Error bounds for Approximations of Markov chains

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2017-11-30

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Abstract

The first part of this article gives error bounds for approximations of Markov kernels under Foster-Lyapunov conditions. The basic idea is that when both the approximating kernel and the original kernel satisfy a Foster-Lyapunov condition, the long-time dynamics of the two chains -- as well as the invariant measures, when they exist -- will be close in a weighted total variation norm, provided that the approximation is sufficiently accurate. The required accuracy depends in part on the Lyapunov function, with more stable chains being more tolerant of approximation error. We are motivated by the recent growth in proposals for scaling Markov chain Monte Carlo algorithms to large datasets by defining an approximating kernel that is faster to sample from. Many of these proposals use only a small subset of the data points to construct the transition kernel, and we consider an application to this class of approximating kernel. We also consider applications to distribution approximations in Gibbs sampling. Another application in which approximating kernels are commonly used is in Metropolis algorithms for Gaussian process models common in spatial statistics and nonparametric regression. In this setting, there are typically two sources of approximation error: discretization error and approximation of Metropolis acceptance ratios. Because the approximating kernel is obtained by discretizing the state space, it is singular with respect to the exact kernel. To analyze this application, we give additional results in Wasserstein metrics in contrast to the proceeding examples which quantified the level of approximation in a total variation norm.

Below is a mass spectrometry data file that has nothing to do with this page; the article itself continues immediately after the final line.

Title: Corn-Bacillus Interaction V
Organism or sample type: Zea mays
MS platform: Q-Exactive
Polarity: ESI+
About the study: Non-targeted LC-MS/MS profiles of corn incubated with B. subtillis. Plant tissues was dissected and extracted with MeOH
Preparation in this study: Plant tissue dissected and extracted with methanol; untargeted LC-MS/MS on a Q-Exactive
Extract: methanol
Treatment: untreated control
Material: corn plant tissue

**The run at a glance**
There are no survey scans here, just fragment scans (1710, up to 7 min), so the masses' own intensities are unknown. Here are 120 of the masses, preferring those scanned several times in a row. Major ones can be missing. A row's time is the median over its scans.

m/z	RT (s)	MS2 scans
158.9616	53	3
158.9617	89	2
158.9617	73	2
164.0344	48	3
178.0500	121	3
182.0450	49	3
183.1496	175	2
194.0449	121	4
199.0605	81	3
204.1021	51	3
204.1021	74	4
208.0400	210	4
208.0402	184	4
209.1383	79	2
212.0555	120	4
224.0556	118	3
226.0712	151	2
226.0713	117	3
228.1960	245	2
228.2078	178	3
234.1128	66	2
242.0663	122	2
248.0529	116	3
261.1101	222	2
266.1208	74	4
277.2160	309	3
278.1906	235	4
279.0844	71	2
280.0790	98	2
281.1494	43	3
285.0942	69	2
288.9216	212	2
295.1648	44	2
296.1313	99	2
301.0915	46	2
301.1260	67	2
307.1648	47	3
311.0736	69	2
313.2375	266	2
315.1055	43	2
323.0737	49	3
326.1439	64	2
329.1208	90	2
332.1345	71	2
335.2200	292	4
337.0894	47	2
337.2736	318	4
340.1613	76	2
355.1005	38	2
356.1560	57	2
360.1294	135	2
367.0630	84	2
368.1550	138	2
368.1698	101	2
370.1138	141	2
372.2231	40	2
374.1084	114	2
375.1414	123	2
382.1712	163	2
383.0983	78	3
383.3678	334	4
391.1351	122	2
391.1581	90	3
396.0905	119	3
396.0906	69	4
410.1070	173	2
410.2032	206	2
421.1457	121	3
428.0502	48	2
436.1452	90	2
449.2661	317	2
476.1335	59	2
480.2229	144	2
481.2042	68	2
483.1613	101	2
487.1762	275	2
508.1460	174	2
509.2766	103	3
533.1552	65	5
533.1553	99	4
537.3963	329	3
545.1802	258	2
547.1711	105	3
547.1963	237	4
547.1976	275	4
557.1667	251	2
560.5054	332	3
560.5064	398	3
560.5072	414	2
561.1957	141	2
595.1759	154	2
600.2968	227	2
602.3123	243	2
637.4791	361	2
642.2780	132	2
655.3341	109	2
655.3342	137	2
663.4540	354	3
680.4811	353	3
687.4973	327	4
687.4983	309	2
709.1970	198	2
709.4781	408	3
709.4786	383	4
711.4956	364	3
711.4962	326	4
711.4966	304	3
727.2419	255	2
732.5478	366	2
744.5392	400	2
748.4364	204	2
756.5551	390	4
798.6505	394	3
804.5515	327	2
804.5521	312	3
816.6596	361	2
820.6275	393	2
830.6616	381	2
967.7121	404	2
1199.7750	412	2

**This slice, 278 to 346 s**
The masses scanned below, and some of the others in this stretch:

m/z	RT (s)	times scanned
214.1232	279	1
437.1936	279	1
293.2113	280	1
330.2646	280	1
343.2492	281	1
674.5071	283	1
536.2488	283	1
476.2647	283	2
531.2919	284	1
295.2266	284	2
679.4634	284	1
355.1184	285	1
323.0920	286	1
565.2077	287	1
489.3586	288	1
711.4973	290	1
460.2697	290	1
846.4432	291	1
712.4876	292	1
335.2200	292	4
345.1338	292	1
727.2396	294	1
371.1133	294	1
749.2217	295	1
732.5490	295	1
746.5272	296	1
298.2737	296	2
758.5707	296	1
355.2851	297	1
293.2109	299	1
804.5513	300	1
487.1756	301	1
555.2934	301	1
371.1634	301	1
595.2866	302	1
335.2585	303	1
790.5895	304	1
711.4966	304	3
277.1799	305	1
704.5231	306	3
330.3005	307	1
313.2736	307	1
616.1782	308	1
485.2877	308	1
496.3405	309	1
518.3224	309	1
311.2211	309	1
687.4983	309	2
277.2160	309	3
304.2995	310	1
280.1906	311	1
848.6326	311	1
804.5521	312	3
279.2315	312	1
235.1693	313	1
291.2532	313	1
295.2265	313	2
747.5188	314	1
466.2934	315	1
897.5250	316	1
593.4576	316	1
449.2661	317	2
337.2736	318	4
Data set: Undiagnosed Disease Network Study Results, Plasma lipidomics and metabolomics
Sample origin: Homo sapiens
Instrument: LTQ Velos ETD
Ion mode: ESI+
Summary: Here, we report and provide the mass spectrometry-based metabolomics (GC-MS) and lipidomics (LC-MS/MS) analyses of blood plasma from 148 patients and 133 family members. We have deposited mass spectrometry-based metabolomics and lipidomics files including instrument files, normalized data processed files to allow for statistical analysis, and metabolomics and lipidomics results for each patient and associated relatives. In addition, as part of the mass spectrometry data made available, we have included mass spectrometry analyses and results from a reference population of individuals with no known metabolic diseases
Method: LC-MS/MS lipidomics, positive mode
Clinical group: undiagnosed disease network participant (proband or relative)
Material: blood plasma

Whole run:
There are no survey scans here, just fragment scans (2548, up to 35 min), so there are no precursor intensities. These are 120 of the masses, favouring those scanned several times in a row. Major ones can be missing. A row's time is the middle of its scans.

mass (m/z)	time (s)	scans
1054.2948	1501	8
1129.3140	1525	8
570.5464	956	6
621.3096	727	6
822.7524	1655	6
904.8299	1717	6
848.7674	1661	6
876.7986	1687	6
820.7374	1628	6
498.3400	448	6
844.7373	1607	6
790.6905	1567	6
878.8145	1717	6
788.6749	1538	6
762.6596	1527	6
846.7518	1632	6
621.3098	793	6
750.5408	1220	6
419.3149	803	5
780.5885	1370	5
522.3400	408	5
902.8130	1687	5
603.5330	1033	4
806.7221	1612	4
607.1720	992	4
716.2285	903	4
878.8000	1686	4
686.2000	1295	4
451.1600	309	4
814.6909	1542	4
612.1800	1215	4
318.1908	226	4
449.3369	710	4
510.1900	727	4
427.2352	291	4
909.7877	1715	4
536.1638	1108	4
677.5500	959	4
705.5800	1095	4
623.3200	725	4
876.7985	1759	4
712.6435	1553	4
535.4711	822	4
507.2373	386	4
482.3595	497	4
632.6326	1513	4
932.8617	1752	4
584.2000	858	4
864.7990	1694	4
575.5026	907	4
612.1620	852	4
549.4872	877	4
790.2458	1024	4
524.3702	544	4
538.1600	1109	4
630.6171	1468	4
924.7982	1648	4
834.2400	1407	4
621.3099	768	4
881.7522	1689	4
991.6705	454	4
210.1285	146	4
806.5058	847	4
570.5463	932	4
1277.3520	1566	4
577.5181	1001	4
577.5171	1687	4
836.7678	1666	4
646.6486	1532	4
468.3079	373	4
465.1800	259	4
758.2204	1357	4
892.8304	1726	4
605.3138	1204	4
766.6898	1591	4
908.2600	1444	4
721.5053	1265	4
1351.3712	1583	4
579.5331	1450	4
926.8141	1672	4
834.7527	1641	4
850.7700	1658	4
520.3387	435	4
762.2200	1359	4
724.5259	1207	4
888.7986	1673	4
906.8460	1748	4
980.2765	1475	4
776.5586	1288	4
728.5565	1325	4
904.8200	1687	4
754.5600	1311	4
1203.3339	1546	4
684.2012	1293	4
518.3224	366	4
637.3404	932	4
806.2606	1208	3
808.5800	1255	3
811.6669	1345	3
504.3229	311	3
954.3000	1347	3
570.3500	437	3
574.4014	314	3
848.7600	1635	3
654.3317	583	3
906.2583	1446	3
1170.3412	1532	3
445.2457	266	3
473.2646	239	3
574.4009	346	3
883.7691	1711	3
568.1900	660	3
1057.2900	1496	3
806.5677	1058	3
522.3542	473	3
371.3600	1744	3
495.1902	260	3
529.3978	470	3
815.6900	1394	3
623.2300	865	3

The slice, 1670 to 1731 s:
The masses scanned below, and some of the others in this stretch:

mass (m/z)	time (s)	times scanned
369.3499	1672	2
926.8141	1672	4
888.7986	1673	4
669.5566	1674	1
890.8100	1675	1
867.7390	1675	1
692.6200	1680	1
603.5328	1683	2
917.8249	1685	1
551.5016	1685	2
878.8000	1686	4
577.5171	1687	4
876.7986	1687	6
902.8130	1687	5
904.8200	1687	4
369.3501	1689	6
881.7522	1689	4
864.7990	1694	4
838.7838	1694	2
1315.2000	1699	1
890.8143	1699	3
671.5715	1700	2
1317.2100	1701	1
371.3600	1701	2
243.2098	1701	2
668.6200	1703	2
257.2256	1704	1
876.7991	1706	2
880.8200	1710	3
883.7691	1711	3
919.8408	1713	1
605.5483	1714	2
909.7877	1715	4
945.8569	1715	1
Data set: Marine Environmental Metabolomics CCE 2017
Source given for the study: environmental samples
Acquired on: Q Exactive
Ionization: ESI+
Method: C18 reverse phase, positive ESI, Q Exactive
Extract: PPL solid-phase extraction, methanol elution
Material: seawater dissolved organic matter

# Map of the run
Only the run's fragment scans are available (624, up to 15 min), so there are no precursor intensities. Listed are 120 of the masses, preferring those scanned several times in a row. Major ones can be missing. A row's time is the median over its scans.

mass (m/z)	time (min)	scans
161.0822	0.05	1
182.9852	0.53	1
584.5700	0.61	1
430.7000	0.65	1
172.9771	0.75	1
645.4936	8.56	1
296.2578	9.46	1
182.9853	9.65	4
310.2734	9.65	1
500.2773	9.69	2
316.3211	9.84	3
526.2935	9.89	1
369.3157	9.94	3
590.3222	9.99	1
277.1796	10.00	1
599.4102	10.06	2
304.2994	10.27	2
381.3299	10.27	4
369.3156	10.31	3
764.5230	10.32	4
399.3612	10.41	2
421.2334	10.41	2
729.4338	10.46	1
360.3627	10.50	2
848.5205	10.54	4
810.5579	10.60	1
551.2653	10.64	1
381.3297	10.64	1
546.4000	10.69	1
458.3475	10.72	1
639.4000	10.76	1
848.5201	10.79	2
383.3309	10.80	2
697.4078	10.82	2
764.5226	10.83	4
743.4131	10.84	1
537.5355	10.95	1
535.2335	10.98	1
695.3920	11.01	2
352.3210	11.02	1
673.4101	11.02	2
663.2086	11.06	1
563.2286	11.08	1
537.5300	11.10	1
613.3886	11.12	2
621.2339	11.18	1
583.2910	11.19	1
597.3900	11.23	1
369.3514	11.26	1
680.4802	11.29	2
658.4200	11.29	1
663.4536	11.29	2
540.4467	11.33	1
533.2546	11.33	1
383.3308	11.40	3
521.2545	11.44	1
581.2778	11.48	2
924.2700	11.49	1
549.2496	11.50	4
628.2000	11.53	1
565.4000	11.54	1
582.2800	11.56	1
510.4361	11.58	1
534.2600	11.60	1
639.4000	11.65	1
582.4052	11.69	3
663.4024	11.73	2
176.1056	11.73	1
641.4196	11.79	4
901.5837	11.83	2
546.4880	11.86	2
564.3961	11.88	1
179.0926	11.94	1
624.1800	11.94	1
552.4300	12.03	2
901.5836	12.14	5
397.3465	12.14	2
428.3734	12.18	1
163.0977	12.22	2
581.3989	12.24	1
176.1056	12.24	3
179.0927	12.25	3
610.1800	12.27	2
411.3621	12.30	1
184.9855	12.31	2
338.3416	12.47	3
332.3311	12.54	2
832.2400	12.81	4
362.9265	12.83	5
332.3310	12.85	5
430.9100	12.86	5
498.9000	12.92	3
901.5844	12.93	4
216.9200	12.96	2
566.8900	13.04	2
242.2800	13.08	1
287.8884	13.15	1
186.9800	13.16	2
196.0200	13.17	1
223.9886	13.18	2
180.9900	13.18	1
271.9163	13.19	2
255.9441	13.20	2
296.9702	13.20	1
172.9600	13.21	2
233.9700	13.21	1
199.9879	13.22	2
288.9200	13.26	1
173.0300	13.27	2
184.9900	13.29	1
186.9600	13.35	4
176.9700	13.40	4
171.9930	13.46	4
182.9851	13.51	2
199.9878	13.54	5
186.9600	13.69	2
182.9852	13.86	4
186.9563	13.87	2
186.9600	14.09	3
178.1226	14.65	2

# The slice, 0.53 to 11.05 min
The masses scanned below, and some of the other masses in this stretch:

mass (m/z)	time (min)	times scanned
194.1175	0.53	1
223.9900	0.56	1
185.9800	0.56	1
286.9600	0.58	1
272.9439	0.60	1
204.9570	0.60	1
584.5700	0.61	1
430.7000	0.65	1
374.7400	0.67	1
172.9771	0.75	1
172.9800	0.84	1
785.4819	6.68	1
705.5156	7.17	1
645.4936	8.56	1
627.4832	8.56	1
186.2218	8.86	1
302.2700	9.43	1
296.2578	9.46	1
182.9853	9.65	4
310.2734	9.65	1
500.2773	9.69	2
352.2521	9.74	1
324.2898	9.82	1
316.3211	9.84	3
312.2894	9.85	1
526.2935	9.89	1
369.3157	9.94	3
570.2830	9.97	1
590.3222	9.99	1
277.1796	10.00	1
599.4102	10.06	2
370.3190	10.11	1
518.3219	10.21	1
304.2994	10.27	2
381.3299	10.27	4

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Mattingly

Jonathan Christopher Mattingly

Kimberly J. Jenkins Distinguished University Professor of New Technologies

Jonathan Christopher  Mattingly grew up in Charlotte, NC where he attended Irwin Ave elementary and Charlotte Country Day.  He graduated from the NC School of Science and Mathematics and received a BS is Applied Mathematics with a concentration in physics from Yale University. After two years abroad with a year spent at ENS Lyon studying nonlinear and statistical physics on a Rotary Fellowship, he returned to the US to attend Princeton University where he obtained a PhD in Applied and Computational Mathematics in 1998. After 4 years as a Szego assistant professor at Stanford University and a year as a member of the IAS in Princeton, he moved to Duke in 2003. He is currently a Professor of Mathematics and of Statistical Science.

His expertise is in the longtime behavior of stochastic system including randomly forced fluid dynamics, turbulence, stochastic algorithms used in molecular dynamics and Bayesian sampling, and stochasticity in biochemical networks.

Since 2013 he has also been working to understand and quantify gerrymandering and its interaction of a region's geopolitical landscape. This has lead him to testify in a number of court cases including in North Carolina, which led to the NC congressional and both NC legislative maps being deemed unconstitutional and replaced for the 2020 elections. 

He is the recipient of a Sloan Fellowship and a PECASE CAREER award.  He is also a fellow of the IMS and the AMS. He was awarded the Defender of Freedom award by  Common Cause for his work on Quantifying Gerrymandering.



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